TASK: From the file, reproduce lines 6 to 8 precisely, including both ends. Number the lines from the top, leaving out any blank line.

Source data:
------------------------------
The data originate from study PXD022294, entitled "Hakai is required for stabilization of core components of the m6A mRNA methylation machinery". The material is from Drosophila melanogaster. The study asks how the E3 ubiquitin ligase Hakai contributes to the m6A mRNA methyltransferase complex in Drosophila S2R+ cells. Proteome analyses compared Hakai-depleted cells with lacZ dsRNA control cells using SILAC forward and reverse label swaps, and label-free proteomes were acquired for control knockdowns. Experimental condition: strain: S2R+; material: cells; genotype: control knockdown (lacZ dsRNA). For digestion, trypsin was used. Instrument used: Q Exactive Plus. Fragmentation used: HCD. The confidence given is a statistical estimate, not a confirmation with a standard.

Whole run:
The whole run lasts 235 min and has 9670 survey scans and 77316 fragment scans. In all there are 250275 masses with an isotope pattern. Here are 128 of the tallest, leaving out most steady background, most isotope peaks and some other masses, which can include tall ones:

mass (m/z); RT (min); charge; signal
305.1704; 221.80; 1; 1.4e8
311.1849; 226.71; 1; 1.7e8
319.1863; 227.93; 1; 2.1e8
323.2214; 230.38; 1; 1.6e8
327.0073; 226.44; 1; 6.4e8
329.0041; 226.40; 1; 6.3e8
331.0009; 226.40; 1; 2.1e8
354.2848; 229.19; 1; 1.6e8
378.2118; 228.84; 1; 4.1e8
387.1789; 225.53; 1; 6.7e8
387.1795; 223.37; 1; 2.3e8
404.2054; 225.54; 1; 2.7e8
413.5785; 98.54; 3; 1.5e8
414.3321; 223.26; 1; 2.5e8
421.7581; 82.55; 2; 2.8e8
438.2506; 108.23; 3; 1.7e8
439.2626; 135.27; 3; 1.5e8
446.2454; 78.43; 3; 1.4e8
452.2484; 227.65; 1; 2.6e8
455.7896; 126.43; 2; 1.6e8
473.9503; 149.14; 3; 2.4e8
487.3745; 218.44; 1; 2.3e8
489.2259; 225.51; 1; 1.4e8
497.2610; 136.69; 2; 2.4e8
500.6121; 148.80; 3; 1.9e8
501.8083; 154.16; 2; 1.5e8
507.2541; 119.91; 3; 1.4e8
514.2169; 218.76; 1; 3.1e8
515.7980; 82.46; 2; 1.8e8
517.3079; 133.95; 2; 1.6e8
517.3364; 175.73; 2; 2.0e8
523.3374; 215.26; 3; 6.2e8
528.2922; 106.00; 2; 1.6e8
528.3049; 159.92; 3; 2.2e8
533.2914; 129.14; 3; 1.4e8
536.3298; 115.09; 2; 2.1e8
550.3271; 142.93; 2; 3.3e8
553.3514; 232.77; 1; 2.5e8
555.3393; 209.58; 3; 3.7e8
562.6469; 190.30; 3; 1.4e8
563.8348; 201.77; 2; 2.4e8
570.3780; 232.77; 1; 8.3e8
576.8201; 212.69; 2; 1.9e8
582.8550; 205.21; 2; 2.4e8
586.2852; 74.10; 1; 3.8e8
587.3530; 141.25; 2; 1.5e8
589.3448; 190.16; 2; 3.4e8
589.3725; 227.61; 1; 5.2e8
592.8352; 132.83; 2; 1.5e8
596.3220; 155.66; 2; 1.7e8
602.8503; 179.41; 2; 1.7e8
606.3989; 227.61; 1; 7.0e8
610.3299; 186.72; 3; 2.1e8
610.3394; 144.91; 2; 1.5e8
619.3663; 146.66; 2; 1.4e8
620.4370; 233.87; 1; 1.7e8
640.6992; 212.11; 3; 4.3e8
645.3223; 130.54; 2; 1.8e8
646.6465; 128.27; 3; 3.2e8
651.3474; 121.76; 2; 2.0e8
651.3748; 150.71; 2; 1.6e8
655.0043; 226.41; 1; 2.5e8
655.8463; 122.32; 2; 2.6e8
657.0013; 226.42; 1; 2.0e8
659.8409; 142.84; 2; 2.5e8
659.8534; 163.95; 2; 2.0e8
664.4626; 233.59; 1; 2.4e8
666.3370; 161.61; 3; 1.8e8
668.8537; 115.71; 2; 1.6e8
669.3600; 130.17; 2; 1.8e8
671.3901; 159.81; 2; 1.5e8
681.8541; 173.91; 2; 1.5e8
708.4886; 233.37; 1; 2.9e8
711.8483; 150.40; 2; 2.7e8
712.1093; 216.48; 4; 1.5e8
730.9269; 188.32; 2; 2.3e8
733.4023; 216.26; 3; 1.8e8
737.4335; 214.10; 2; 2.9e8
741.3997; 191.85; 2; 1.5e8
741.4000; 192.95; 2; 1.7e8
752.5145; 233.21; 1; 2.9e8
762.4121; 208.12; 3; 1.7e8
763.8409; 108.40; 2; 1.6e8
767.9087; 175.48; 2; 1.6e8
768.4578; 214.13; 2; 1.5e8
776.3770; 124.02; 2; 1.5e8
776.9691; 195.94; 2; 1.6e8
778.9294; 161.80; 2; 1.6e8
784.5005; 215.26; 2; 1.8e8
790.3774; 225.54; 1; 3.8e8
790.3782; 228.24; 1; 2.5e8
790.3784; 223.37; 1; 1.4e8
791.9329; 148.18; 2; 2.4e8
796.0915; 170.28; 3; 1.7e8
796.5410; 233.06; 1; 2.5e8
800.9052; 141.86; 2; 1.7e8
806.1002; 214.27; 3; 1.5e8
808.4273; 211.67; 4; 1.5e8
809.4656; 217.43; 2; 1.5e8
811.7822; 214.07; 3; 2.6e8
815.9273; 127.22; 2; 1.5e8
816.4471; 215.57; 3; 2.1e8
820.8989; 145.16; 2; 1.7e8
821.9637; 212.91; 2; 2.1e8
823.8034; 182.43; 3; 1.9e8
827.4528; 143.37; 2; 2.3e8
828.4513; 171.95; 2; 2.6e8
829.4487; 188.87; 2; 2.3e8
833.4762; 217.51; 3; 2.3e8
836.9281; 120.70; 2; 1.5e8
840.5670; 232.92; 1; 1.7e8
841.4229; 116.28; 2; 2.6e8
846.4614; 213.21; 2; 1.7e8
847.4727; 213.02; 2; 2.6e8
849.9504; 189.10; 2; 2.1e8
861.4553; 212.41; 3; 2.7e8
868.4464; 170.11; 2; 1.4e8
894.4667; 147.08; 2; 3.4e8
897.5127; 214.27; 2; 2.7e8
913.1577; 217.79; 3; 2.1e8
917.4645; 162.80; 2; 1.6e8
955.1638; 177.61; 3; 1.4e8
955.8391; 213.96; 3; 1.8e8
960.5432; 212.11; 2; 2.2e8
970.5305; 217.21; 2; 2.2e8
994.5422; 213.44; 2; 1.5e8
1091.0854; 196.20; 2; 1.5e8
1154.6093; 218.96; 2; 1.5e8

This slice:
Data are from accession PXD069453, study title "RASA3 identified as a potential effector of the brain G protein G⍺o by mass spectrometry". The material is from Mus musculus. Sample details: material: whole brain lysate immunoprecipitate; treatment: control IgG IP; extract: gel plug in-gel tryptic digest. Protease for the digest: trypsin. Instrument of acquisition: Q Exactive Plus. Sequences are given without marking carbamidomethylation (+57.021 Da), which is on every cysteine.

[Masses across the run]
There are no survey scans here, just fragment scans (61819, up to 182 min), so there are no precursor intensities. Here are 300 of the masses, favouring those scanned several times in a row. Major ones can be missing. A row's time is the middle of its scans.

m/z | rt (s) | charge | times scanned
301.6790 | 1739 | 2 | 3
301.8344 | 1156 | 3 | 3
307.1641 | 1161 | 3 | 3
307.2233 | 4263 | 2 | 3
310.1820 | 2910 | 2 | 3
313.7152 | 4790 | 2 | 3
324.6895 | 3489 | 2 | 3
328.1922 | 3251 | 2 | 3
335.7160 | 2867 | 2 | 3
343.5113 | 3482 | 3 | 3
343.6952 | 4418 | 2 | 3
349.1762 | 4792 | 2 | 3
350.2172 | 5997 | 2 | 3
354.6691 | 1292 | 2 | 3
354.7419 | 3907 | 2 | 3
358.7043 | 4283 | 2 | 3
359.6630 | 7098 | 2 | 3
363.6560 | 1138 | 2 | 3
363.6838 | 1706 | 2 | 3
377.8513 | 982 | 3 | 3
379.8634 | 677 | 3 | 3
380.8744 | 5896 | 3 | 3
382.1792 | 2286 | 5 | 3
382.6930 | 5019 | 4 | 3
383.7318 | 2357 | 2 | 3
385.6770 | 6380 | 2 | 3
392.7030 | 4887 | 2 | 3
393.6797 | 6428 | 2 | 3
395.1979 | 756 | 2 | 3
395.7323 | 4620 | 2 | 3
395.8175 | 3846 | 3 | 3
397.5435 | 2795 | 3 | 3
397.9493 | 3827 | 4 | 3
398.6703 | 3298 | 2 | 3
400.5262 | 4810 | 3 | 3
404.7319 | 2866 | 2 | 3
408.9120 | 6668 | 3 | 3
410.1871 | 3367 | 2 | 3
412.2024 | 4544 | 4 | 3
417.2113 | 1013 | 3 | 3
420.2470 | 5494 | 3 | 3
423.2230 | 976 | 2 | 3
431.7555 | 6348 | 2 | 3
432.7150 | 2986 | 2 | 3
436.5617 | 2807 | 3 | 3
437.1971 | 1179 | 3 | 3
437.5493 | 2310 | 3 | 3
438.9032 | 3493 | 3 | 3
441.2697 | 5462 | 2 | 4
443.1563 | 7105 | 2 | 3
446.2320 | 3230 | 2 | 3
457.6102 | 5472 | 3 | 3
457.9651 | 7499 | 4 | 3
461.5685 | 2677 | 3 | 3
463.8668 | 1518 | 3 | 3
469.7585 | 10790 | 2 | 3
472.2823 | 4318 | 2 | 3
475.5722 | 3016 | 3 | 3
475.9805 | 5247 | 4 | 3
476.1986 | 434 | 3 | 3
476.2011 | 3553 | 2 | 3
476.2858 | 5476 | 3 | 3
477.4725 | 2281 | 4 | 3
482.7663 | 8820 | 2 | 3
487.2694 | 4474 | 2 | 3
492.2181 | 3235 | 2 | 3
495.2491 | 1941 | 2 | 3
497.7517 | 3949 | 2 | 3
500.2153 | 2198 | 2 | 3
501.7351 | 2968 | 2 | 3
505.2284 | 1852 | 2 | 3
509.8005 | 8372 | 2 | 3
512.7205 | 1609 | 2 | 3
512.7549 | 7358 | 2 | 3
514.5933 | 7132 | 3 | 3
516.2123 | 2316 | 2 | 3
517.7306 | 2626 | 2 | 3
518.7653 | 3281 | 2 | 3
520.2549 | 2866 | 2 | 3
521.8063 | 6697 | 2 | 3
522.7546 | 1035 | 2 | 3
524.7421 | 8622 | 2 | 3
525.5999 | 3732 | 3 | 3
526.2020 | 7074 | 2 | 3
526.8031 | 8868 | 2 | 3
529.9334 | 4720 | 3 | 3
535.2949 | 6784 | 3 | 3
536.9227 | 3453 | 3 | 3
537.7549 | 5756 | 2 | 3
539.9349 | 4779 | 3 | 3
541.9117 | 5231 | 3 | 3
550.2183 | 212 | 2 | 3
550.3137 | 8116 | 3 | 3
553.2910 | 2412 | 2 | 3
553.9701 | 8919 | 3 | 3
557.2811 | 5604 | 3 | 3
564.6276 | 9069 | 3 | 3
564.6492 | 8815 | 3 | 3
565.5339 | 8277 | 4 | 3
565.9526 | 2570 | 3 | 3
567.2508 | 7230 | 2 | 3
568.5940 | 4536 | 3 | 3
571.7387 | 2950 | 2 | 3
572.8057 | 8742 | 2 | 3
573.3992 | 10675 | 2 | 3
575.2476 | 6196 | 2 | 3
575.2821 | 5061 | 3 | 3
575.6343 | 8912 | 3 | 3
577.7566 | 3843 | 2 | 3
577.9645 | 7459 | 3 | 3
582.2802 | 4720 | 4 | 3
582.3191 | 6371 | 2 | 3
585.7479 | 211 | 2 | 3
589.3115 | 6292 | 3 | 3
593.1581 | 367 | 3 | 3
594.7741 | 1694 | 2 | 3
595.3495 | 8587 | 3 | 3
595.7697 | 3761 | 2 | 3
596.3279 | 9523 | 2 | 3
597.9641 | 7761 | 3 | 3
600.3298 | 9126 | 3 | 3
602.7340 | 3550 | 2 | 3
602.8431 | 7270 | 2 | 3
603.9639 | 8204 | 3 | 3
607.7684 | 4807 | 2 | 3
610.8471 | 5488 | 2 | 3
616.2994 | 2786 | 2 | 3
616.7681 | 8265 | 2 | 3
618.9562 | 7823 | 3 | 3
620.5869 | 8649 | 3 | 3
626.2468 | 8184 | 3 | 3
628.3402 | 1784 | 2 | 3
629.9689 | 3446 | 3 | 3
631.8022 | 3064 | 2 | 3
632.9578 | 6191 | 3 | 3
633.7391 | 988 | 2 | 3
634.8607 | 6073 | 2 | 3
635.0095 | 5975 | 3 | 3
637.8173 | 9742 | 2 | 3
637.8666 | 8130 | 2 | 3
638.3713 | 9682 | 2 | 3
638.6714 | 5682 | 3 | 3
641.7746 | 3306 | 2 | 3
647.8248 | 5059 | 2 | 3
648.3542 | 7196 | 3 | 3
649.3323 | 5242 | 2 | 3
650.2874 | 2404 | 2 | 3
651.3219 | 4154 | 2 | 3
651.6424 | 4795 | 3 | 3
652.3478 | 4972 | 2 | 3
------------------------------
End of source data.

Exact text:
311.1849; 226.71; 1; 1.7e8
319.1863; 227.93; 1; 2.1e8
323.2214; 230.38; 1; 1.6e8